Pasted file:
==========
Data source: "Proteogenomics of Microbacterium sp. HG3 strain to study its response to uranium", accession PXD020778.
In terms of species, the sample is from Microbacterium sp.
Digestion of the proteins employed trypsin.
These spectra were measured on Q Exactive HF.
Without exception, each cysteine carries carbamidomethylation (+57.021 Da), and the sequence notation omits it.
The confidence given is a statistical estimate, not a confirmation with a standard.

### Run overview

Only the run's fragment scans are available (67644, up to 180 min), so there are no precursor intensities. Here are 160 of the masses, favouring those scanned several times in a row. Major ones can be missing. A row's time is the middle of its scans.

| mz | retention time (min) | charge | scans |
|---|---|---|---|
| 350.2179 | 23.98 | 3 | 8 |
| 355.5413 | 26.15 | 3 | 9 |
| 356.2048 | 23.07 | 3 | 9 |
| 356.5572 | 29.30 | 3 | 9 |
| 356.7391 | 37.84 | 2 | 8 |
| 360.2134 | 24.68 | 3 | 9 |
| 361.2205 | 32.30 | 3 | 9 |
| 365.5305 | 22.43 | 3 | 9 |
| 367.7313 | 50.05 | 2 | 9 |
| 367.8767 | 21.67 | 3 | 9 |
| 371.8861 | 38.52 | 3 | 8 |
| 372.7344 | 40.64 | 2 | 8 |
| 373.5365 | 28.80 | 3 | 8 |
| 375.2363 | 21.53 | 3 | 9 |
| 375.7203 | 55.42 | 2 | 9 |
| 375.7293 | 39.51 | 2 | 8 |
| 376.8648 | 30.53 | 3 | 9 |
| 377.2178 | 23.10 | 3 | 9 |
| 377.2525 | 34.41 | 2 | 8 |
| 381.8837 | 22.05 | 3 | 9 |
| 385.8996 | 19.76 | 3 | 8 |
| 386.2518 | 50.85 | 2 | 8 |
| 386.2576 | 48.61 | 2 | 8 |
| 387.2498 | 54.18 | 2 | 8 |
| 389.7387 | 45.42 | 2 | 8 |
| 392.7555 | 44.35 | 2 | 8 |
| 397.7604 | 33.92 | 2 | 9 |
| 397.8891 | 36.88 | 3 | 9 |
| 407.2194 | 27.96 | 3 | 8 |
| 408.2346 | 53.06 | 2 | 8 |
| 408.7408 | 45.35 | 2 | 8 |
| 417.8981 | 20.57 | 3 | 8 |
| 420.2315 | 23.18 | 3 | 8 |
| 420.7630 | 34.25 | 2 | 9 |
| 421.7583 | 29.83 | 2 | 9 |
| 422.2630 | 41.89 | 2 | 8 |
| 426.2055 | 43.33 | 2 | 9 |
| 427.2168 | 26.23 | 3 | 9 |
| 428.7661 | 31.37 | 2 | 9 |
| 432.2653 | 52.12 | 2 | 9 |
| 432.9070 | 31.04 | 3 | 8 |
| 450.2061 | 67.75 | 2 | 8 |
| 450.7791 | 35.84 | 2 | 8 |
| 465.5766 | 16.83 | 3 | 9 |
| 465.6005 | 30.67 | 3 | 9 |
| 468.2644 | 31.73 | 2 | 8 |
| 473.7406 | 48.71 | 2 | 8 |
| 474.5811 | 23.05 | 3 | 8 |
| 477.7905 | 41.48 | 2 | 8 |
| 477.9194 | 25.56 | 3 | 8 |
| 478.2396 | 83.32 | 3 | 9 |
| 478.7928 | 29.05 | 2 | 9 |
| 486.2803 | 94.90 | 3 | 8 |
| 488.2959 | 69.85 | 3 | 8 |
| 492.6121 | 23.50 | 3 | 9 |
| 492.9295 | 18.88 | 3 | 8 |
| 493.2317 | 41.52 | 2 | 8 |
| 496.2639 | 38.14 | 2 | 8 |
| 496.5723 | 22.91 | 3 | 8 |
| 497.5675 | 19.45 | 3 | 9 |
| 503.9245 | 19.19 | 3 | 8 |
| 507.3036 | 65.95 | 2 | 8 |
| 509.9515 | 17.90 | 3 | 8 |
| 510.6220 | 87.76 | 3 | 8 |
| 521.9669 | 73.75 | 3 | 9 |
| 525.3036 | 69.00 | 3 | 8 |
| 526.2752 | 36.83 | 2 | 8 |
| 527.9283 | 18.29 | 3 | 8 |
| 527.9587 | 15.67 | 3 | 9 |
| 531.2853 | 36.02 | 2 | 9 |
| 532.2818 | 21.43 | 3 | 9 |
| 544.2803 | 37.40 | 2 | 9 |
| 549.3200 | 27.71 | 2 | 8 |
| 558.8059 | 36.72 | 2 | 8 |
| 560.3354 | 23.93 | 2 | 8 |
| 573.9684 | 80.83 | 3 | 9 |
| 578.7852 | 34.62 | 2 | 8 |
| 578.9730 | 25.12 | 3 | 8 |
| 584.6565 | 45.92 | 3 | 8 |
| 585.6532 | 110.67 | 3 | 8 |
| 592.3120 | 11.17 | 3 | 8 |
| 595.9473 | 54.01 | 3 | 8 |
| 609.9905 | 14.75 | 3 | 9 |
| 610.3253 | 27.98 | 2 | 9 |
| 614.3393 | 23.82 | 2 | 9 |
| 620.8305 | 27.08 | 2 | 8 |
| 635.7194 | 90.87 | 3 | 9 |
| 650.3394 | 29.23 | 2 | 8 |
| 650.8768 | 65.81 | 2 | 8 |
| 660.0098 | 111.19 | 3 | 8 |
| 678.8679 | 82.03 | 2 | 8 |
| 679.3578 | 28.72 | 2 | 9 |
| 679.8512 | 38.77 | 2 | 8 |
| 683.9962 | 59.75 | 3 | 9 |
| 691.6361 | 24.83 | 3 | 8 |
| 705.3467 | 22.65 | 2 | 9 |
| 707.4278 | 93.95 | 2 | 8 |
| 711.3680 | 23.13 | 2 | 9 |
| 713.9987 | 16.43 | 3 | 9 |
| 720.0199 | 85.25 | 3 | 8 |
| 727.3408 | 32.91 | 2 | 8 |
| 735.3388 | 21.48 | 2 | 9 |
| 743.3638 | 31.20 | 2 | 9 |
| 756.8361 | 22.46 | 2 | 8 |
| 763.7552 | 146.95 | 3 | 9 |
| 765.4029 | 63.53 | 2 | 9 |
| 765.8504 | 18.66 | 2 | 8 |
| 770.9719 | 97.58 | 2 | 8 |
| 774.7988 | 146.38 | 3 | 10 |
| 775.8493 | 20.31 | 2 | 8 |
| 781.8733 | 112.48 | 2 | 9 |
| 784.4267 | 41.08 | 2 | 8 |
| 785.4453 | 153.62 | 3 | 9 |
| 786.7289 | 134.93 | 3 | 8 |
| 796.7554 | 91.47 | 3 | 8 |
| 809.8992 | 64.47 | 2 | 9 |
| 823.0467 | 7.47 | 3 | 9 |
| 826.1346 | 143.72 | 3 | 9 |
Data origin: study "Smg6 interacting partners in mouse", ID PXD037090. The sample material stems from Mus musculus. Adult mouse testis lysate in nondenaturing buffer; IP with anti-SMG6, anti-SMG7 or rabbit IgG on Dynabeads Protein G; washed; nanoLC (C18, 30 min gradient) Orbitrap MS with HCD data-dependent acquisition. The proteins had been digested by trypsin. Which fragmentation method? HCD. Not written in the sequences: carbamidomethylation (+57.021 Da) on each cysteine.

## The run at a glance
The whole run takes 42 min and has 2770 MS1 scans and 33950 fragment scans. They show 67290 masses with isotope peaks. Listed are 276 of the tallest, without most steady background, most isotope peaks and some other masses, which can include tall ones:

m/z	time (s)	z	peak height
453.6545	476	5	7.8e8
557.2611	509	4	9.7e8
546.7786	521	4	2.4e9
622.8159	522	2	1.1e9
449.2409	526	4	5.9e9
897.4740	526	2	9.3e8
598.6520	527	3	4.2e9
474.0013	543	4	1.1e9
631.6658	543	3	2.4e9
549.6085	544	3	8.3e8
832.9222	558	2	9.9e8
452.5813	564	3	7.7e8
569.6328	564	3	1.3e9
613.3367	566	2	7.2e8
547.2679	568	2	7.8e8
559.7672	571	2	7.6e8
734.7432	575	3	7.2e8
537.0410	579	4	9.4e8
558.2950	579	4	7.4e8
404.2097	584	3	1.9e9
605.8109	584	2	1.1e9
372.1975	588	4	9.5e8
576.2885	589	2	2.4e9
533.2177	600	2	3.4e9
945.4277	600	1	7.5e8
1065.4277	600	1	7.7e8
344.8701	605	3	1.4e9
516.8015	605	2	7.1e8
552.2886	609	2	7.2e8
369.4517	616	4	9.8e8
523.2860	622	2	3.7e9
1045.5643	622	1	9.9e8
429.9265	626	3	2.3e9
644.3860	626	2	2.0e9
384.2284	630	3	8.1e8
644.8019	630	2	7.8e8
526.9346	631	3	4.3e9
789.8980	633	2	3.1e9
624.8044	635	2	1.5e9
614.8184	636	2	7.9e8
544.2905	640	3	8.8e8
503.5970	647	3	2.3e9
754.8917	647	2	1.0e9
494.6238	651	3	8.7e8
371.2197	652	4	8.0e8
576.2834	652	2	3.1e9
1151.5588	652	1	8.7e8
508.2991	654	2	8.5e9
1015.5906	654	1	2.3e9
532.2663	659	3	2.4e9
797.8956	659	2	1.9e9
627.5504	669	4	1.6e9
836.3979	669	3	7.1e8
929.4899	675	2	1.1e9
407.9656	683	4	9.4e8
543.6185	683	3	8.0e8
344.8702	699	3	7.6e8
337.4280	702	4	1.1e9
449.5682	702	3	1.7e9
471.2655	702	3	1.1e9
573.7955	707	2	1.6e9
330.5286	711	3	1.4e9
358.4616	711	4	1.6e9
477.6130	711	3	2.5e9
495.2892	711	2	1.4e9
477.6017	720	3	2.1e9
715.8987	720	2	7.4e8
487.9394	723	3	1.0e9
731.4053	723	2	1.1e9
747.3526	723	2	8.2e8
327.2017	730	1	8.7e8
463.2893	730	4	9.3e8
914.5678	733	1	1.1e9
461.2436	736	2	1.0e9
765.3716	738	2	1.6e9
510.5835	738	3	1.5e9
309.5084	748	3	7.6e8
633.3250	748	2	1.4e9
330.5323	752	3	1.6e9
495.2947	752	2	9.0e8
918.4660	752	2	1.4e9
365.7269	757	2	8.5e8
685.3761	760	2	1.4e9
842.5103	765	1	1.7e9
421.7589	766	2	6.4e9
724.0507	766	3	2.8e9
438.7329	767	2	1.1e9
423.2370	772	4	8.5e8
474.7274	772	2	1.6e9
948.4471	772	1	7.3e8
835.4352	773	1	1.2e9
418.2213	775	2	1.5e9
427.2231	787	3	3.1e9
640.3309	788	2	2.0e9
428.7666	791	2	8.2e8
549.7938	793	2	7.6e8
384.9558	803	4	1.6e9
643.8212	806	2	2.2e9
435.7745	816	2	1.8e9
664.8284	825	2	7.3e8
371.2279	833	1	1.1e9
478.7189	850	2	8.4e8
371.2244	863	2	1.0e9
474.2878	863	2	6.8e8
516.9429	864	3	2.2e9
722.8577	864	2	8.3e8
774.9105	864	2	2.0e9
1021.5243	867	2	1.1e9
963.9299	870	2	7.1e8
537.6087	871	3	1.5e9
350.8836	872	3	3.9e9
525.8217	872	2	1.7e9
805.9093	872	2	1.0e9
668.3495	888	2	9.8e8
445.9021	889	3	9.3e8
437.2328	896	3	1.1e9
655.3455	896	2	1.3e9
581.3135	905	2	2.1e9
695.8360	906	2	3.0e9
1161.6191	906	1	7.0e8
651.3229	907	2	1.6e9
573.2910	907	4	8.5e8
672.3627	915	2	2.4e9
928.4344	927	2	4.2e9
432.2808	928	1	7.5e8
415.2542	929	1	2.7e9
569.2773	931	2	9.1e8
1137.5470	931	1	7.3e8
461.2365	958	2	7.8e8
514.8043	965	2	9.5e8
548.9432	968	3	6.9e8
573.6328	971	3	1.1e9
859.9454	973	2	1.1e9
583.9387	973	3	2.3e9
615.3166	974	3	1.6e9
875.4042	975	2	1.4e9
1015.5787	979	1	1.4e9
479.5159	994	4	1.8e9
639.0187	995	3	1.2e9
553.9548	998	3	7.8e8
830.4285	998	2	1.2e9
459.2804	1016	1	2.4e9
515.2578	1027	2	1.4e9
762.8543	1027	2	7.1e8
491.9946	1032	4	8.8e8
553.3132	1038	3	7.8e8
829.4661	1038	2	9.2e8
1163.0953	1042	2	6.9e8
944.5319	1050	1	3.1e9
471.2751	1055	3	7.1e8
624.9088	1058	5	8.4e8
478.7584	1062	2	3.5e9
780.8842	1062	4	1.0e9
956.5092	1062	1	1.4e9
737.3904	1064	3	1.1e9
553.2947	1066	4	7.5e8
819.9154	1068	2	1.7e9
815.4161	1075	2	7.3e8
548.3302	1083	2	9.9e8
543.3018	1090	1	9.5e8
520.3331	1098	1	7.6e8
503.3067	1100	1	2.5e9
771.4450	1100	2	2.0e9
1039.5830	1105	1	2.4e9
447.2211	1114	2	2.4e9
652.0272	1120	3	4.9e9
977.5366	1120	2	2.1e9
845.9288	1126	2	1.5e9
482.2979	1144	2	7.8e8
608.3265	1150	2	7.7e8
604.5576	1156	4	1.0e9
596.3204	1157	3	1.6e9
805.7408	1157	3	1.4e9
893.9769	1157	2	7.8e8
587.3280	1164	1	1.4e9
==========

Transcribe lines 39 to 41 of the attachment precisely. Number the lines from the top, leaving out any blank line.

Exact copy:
| 407.2194 | 27.96 | 3 | 8 |
| 408.2346 | 53.06 | 2 | 8 |
| 408.7408 | 45.35 | 2 | 8 |